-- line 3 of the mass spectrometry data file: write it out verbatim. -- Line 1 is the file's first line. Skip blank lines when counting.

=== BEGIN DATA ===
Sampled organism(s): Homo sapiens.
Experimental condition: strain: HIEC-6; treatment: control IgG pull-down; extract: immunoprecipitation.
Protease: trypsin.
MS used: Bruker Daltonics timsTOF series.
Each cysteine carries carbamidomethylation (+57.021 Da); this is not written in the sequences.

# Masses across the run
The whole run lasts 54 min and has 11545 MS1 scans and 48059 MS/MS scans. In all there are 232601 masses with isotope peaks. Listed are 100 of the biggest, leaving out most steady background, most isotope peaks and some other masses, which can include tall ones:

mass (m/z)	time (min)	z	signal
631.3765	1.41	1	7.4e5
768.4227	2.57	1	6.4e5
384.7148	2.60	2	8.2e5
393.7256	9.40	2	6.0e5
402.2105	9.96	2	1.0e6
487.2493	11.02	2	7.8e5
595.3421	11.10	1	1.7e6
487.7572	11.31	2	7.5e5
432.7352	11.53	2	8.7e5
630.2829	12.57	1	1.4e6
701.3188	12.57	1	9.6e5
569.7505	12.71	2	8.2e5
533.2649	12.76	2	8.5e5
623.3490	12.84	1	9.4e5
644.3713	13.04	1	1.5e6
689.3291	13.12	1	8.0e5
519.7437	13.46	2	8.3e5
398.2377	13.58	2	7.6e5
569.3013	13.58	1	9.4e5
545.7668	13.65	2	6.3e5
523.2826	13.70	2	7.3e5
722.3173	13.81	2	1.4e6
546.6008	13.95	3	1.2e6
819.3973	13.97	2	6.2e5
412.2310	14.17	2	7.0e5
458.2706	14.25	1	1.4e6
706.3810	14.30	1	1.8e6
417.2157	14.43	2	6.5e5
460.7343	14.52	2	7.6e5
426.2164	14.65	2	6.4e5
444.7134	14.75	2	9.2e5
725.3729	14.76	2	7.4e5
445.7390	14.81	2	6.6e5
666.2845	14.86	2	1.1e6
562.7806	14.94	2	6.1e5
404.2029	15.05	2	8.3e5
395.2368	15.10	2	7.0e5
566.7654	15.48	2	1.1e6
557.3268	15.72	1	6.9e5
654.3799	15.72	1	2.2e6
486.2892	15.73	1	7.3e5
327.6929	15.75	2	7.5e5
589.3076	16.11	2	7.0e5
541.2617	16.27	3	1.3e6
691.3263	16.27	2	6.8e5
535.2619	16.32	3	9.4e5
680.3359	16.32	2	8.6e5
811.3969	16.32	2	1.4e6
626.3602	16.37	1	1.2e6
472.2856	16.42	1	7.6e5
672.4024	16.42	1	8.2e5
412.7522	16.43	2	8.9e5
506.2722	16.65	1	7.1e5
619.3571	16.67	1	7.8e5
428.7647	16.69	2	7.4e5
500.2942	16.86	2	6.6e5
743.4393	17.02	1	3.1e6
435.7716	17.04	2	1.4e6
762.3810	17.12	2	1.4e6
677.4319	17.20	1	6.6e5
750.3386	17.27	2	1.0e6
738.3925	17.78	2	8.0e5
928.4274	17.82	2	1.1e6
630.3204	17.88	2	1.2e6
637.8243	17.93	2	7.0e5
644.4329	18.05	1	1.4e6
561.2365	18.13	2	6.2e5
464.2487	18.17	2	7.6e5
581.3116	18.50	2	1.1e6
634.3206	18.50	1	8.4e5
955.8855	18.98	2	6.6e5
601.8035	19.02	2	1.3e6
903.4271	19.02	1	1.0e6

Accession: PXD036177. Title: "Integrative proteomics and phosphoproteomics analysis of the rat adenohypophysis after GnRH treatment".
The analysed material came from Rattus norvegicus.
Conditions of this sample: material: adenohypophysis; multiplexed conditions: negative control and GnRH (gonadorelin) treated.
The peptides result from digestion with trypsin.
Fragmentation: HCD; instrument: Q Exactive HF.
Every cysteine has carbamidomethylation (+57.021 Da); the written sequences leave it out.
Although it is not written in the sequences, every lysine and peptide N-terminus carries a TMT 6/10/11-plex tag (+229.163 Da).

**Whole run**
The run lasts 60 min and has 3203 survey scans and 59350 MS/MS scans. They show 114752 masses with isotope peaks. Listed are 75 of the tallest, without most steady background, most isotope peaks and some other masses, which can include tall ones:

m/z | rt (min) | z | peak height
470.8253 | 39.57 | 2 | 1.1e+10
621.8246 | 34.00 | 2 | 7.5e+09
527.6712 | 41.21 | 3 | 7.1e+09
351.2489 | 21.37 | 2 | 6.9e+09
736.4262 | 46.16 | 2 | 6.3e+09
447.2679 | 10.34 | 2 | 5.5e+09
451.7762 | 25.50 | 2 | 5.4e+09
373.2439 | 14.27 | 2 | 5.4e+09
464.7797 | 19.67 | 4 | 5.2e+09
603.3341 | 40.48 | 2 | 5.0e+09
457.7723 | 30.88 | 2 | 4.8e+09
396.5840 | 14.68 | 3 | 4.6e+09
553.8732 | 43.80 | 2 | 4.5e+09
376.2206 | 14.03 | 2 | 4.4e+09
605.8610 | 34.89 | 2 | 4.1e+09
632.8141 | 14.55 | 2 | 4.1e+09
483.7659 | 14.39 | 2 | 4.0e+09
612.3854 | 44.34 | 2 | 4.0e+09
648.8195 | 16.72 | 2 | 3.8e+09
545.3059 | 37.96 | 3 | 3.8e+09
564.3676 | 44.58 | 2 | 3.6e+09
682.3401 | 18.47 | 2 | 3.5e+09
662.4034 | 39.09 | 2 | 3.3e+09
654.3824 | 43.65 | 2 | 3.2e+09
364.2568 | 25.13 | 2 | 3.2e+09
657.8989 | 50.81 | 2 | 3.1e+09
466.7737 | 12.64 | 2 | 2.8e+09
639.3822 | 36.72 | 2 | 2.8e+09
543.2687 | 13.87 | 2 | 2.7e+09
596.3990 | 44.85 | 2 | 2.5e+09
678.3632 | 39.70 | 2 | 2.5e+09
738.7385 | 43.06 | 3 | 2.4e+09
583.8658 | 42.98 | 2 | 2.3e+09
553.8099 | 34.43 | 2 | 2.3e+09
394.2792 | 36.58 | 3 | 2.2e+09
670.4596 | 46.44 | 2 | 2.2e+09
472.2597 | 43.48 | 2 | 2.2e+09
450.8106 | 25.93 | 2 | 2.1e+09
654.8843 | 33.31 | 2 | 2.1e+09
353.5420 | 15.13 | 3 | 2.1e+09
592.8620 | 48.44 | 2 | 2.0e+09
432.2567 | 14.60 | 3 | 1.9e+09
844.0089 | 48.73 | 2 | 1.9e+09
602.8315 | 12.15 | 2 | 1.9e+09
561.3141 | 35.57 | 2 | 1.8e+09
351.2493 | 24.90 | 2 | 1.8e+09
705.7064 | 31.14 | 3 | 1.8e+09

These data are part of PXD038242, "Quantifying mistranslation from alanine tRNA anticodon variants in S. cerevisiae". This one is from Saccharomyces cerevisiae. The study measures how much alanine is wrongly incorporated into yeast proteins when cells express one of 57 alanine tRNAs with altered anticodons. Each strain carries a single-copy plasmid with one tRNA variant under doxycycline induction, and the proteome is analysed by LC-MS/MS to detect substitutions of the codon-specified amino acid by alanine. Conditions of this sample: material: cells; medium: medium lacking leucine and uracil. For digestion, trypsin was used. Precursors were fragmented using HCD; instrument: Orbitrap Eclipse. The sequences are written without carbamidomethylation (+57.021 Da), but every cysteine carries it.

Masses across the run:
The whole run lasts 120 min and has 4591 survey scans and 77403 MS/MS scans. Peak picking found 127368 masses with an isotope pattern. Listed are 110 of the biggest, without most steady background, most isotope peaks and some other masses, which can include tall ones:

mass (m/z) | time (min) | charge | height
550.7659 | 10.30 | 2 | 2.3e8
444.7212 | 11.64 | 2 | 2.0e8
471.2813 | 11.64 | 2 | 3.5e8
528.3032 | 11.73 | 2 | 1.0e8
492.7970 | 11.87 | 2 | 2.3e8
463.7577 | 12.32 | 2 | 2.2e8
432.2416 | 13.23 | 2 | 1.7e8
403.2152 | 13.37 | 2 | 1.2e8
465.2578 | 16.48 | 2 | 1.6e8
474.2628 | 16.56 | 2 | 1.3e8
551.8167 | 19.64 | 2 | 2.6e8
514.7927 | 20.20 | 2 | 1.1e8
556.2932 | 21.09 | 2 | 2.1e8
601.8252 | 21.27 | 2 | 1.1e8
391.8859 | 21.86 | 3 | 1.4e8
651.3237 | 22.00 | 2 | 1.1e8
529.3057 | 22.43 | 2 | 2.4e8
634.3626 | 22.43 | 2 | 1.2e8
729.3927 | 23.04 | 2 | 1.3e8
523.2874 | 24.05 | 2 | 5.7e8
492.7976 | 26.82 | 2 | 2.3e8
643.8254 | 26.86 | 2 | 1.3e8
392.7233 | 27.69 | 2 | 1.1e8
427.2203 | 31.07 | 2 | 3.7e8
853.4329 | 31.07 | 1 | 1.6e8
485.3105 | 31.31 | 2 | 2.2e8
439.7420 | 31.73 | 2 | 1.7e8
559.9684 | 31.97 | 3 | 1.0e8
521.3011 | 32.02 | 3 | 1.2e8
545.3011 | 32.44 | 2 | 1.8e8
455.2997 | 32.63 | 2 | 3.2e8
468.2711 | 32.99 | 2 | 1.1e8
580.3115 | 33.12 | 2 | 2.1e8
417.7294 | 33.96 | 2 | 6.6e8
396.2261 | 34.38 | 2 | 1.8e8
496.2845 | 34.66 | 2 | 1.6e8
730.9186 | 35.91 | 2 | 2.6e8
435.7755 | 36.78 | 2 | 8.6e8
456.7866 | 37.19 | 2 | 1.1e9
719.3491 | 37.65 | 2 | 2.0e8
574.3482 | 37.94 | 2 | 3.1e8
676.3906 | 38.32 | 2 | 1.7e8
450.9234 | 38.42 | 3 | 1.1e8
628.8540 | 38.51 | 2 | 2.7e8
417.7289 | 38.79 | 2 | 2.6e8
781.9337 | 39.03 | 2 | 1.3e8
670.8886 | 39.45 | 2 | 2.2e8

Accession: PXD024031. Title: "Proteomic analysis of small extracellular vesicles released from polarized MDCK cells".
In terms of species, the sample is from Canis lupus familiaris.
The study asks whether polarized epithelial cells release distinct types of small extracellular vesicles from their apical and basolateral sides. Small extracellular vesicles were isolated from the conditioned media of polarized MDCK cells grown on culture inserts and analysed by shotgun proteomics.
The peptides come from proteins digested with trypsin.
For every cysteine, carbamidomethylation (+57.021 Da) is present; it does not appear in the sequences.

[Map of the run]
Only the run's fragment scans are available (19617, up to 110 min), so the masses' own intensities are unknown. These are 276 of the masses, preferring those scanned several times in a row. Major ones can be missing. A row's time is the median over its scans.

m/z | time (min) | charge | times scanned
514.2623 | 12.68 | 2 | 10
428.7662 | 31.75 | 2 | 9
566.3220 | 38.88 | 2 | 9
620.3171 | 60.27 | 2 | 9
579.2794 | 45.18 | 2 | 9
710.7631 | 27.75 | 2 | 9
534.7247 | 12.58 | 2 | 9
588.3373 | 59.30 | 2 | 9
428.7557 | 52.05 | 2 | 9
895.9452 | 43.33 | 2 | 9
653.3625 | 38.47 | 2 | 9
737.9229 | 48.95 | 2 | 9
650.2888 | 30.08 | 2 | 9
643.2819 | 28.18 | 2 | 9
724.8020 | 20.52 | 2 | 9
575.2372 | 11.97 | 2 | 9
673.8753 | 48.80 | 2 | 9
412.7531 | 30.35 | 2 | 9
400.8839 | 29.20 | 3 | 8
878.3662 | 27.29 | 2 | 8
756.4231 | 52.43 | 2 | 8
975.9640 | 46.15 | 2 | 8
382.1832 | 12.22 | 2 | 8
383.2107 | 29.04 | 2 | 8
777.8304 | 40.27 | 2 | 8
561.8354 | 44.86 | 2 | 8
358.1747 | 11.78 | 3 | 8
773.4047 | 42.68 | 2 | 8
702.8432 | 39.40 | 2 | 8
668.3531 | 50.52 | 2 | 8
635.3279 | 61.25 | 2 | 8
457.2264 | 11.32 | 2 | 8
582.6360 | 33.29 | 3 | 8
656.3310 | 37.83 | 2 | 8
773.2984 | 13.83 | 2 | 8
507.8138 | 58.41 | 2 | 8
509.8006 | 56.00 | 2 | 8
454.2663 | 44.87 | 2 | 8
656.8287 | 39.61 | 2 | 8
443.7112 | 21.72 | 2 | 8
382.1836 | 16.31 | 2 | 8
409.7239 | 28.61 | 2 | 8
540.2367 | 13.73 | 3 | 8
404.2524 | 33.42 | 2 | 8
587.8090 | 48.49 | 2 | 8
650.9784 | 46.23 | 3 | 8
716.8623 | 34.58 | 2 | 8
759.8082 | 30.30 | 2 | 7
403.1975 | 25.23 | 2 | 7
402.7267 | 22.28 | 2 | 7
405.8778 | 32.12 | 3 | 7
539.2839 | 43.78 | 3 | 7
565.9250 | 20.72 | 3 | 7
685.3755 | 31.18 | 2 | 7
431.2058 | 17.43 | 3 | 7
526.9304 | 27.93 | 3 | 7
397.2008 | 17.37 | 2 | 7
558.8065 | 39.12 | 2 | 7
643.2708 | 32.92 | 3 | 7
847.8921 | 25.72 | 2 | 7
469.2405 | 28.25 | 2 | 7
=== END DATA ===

Protease: trypsin.